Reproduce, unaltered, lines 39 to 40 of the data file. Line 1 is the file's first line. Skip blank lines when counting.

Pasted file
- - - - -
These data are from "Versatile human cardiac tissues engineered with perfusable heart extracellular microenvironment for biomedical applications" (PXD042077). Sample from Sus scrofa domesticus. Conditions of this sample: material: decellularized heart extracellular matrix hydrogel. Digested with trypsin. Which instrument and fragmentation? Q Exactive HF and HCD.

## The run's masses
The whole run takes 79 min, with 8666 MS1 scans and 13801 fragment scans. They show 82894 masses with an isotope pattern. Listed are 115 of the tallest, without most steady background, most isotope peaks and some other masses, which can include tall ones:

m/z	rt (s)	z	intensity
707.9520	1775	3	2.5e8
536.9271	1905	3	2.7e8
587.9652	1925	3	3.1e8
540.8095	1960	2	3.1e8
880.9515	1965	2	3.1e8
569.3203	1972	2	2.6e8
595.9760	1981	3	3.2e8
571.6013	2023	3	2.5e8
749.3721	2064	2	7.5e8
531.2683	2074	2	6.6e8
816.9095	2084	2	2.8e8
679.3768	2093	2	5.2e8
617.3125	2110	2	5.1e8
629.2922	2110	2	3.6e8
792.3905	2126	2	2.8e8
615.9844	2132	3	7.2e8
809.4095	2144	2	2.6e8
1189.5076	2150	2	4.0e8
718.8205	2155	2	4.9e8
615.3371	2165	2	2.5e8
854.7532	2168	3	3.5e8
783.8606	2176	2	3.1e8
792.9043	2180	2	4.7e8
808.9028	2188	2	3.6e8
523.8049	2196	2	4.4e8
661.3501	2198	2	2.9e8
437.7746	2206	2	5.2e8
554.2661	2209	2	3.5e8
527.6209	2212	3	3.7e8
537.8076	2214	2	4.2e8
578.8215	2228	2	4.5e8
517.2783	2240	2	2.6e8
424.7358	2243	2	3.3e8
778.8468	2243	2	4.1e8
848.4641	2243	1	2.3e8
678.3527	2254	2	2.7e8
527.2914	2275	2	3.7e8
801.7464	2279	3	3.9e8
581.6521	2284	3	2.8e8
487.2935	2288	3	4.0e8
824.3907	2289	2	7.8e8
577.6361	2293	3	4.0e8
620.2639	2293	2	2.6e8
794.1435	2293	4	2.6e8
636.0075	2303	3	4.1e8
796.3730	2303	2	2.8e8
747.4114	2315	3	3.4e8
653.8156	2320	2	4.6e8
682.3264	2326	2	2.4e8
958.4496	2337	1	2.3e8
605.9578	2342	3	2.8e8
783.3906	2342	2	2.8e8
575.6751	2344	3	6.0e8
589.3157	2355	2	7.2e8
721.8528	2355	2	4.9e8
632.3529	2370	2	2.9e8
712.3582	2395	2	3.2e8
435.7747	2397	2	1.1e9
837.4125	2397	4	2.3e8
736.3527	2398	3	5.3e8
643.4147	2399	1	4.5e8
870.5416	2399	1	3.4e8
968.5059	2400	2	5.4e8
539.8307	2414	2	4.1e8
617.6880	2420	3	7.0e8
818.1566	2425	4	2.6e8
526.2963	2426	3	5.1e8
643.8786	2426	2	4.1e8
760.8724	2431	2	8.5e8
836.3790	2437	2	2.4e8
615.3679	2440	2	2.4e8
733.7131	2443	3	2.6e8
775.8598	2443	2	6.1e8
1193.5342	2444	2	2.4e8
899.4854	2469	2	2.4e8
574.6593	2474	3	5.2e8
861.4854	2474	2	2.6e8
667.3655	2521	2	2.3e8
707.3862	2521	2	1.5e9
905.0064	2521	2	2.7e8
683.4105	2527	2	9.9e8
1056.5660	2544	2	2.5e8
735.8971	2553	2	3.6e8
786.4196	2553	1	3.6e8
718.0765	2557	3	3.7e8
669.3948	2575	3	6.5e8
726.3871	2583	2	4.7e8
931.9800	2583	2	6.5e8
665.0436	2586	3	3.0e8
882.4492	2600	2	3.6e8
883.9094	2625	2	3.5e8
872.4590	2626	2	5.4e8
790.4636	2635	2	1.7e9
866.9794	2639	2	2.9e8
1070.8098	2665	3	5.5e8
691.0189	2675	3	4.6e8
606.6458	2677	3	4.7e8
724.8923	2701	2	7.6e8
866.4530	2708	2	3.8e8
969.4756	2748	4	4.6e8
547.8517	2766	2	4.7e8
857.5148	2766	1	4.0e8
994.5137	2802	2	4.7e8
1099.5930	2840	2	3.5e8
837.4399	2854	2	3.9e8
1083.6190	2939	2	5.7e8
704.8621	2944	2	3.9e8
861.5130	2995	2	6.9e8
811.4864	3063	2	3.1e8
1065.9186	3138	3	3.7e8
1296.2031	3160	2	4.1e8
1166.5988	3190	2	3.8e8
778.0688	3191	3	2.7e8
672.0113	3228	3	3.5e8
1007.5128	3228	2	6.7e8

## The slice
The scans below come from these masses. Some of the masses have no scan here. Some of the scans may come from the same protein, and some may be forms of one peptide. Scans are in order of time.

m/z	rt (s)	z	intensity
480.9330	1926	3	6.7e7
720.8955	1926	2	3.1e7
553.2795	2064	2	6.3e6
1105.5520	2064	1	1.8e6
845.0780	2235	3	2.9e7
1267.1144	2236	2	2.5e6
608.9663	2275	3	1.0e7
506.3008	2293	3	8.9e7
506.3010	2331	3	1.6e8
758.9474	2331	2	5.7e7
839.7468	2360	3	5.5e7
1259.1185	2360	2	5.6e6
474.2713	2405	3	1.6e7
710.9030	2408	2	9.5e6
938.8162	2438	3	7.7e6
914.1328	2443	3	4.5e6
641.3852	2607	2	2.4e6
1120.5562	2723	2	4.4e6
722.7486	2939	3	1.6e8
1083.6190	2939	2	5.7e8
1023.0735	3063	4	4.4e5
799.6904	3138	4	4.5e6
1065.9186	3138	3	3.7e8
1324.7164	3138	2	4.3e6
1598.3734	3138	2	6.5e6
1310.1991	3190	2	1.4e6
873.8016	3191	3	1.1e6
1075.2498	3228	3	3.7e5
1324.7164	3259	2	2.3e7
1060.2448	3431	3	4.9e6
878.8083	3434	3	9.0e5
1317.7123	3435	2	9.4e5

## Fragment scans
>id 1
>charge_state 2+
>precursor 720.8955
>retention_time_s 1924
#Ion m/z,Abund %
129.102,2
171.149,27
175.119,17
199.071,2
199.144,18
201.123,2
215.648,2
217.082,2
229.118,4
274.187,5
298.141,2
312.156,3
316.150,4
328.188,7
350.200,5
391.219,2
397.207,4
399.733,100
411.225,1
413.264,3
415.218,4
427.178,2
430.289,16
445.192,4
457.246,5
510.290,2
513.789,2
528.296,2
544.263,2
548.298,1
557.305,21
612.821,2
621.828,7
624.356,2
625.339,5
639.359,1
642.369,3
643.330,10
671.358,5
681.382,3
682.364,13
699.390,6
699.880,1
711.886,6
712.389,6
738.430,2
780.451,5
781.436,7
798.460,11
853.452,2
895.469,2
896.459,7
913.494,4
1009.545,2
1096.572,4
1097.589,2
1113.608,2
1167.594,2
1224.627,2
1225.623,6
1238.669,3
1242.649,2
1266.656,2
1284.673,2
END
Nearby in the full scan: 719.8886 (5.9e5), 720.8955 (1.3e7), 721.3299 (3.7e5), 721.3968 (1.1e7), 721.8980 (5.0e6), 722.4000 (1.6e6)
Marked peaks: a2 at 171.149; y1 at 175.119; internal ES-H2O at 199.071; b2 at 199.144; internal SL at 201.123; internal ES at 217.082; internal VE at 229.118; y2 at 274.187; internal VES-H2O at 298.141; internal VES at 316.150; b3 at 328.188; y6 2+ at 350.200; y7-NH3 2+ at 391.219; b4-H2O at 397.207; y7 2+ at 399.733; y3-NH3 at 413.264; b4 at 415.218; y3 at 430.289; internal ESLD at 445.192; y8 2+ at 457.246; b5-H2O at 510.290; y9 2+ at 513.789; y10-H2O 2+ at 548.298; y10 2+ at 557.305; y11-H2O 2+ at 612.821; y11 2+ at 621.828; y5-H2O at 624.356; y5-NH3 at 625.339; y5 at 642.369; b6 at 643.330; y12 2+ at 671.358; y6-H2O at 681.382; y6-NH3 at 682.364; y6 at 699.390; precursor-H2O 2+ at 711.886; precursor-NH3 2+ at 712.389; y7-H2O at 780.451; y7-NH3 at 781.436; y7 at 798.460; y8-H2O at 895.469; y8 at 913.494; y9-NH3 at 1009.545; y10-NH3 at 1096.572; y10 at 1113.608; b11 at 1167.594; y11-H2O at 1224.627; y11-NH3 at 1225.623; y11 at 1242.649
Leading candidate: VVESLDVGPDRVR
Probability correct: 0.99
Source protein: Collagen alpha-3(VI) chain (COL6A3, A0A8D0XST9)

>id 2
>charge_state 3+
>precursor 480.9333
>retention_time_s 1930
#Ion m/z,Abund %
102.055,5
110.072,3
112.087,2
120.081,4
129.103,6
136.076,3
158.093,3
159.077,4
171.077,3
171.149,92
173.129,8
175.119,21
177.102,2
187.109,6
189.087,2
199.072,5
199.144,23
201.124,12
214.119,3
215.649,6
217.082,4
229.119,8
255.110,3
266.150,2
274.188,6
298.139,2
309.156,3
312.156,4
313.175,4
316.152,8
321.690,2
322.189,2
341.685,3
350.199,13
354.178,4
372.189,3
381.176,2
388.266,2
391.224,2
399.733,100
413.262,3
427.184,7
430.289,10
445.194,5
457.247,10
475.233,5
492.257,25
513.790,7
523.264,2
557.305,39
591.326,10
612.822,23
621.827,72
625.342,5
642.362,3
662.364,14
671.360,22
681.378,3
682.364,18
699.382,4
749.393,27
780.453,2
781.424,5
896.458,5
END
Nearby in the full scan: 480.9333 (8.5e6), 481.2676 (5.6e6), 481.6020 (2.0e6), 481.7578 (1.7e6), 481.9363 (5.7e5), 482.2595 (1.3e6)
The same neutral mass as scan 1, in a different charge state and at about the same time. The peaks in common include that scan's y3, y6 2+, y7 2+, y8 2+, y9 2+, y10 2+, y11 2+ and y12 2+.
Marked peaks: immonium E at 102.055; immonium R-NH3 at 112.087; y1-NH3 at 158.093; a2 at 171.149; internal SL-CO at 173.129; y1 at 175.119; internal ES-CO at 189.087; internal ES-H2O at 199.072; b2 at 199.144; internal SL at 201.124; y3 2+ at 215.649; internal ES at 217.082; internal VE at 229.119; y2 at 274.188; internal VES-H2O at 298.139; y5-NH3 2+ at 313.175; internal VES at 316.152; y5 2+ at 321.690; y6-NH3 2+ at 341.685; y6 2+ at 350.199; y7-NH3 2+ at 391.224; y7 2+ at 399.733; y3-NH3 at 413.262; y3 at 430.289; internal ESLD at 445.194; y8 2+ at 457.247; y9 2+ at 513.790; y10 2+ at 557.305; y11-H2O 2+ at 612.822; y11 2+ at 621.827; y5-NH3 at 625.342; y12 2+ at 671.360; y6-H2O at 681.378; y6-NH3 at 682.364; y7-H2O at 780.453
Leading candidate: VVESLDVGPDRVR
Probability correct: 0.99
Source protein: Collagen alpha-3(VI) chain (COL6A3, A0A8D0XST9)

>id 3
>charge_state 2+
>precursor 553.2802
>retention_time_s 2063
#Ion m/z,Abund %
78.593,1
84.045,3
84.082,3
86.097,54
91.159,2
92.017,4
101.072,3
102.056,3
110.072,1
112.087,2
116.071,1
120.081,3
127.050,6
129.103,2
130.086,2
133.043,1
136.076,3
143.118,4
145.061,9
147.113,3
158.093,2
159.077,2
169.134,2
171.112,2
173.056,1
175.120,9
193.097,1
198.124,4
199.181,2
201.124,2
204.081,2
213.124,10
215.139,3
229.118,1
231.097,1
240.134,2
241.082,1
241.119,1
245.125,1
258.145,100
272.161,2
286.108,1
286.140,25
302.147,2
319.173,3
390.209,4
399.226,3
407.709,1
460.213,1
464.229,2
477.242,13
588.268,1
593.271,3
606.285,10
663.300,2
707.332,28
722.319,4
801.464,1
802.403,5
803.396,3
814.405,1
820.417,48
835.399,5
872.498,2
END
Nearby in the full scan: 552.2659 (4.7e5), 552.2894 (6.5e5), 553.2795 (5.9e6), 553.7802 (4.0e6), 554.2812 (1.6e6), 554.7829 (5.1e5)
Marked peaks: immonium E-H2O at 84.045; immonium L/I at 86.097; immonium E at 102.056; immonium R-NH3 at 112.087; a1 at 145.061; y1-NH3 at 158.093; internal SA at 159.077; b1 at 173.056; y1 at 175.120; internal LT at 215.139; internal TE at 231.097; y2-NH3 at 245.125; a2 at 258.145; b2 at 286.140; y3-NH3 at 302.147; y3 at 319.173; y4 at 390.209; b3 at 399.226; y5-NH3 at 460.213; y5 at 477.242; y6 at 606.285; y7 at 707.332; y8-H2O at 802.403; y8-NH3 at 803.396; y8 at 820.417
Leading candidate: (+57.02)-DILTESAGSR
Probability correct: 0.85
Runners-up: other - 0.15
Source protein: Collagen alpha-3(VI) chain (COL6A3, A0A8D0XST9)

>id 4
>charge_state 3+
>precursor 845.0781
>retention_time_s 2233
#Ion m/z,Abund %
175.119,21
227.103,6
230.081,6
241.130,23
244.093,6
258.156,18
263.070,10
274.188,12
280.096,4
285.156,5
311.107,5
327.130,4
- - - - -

848.4641	2243	1	2.3e8
678.3527	2254	2	2.7e8